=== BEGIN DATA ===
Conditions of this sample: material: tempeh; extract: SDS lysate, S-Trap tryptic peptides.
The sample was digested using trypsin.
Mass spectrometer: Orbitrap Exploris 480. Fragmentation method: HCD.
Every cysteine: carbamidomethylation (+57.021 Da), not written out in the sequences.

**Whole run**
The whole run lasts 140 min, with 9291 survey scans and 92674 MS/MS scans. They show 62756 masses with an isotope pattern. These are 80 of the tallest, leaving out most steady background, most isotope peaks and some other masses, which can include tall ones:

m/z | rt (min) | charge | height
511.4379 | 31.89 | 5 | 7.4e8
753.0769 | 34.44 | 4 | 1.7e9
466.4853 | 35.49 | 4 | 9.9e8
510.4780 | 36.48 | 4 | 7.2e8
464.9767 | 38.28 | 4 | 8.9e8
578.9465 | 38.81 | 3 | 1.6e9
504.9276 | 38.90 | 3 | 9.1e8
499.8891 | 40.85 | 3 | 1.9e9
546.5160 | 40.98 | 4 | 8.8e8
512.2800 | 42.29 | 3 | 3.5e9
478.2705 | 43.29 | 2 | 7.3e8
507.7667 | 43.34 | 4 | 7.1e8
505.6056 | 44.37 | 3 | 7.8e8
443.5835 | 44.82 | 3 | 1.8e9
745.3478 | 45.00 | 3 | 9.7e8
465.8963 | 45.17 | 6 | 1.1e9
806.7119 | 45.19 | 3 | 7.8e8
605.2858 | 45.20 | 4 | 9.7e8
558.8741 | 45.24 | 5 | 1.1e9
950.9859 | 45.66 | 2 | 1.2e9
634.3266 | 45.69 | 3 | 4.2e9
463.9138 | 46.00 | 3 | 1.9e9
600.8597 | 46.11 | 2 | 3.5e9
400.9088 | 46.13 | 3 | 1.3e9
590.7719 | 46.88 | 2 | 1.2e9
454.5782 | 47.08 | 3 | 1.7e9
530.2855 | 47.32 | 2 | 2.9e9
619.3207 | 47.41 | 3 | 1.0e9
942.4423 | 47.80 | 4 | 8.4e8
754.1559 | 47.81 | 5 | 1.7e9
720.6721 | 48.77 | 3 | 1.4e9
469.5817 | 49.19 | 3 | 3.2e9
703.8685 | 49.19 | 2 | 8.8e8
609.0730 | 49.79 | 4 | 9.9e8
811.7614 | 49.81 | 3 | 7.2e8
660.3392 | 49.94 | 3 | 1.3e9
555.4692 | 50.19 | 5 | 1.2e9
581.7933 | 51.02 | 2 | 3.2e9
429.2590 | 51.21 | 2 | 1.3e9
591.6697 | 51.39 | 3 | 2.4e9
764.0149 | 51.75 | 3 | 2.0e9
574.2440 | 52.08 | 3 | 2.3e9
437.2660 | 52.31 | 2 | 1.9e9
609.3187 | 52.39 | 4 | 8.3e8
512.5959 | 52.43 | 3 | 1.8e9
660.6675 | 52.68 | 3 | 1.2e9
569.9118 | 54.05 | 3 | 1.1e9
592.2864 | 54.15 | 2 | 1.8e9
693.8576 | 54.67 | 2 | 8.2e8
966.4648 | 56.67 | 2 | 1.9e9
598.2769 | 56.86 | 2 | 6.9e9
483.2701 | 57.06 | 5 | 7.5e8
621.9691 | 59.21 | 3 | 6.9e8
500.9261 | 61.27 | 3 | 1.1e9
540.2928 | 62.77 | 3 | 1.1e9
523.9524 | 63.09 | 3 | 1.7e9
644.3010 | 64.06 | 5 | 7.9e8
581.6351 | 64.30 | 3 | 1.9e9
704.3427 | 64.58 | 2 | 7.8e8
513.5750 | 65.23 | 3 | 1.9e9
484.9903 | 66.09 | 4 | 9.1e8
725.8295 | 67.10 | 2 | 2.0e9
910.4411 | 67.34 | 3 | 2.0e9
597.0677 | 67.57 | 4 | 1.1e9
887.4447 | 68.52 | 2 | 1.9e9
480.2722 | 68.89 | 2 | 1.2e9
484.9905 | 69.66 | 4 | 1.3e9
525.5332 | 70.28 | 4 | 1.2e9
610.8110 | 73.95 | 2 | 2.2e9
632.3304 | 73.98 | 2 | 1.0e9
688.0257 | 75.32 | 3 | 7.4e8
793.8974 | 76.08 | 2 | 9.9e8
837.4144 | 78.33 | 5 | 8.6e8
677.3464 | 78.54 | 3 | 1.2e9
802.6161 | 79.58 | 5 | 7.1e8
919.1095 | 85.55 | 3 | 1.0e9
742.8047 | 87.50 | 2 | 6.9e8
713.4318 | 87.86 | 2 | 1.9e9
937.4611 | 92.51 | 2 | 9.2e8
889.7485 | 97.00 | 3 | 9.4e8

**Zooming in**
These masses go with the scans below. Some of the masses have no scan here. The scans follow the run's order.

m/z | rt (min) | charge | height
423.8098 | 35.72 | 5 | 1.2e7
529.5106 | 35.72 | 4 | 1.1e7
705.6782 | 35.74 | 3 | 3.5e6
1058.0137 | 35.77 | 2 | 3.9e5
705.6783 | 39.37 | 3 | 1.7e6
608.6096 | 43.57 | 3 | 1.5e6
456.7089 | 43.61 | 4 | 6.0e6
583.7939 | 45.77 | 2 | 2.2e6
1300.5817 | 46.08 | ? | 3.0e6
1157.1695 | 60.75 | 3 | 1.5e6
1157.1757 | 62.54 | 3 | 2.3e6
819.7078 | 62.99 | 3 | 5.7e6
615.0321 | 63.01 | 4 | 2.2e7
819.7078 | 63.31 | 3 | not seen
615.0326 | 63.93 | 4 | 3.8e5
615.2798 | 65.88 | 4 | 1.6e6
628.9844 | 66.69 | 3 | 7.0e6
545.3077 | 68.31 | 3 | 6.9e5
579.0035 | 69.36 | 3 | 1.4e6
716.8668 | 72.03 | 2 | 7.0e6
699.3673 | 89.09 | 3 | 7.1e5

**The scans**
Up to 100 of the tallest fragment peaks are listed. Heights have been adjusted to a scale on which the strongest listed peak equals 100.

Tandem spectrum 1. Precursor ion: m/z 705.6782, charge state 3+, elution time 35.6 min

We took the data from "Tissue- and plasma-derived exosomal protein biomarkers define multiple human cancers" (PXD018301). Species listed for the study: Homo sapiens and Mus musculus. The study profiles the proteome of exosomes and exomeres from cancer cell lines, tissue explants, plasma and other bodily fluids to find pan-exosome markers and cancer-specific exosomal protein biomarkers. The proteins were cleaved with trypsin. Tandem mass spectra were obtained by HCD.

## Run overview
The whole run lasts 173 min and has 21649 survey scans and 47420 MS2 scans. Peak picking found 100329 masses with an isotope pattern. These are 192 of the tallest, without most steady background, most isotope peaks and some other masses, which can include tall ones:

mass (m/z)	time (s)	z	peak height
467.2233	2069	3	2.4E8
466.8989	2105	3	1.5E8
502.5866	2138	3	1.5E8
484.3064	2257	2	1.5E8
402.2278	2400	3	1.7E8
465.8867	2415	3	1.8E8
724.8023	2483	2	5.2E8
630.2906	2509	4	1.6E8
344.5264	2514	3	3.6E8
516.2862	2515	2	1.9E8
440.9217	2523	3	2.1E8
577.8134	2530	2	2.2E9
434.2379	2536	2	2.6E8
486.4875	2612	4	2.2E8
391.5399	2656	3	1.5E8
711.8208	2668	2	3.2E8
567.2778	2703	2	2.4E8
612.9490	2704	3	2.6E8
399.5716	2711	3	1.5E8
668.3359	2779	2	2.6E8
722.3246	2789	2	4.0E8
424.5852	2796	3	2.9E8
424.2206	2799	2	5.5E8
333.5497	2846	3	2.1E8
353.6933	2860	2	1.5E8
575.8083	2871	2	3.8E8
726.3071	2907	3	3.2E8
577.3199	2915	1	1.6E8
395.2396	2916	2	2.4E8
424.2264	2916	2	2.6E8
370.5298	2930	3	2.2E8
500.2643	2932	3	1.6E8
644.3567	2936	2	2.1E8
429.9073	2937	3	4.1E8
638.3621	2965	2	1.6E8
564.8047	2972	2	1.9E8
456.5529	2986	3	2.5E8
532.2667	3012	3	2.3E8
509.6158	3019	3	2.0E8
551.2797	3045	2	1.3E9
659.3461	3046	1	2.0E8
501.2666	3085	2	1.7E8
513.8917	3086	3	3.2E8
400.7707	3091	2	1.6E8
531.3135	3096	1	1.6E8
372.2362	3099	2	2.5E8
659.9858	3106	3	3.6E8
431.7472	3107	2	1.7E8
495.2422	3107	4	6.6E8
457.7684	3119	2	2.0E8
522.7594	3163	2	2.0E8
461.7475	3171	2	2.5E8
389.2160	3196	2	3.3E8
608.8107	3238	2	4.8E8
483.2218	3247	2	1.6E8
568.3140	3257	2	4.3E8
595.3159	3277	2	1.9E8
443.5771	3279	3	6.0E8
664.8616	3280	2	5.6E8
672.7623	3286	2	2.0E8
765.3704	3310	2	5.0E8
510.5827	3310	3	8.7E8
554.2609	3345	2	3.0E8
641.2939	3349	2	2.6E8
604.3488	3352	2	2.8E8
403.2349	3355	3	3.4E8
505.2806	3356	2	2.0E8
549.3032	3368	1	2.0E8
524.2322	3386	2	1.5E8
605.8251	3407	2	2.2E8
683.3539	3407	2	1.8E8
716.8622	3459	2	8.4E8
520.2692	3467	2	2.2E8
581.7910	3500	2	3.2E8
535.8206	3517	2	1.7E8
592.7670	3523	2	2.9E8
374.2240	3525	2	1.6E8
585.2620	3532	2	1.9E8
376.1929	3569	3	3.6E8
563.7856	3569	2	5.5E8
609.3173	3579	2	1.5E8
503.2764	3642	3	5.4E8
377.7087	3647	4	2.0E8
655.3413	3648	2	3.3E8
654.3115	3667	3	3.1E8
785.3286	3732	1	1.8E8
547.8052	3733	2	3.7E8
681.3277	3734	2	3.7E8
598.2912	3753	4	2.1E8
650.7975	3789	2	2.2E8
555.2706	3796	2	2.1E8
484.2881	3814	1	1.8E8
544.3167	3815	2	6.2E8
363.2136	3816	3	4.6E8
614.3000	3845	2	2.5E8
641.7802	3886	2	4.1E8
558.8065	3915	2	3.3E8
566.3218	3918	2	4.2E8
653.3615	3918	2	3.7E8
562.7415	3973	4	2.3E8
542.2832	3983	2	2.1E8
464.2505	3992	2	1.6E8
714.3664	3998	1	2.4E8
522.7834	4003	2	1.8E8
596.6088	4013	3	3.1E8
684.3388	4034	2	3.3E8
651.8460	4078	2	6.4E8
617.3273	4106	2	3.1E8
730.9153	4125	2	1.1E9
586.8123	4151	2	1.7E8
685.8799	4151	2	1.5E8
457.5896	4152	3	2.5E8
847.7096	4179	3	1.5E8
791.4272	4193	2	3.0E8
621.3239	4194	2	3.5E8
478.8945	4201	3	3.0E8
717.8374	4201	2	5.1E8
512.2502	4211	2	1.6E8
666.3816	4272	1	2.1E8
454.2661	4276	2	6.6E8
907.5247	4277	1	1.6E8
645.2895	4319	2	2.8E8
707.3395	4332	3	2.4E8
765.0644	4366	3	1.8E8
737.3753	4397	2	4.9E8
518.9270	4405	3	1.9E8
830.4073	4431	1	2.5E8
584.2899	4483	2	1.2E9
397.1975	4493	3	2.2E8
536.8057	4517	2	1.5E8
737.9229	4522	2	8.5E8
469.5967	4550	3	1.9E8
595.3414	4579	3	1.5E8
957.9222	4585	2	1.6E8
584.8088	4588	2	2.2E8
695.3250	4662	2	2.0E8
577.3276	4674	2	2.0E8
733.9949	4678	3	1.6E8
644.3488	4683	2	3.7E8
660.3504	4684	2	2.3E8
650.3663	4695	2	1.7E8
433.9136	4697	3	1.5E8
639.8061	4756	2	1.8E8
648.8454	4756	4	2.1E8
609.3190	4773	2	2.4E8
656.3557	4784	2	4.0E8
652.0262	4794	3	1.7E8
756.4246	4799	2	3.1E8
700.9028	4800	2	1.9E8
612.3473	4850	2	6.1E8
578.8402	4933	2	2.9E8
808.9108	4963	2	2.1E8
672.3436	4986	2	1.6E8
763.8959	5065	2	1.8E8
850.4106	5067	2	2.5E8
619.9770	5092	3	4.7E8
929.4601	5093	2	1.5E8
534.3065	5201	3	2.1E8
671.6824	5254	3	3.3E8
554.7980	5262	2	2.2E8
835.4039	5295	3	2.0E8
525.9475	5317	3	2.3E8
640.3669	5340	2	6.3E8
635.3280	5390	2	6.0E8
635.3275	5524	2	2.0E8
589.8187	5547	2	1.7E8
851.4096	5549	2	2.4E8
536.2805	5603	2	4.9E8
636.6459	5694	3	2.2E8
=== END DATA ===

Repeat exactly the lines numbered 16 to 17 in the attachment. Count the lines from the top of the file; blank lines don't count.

546.5160 | 40.98 | 4 | 8.8e8
512.2800 | 42.29 | 3 | 3.5e9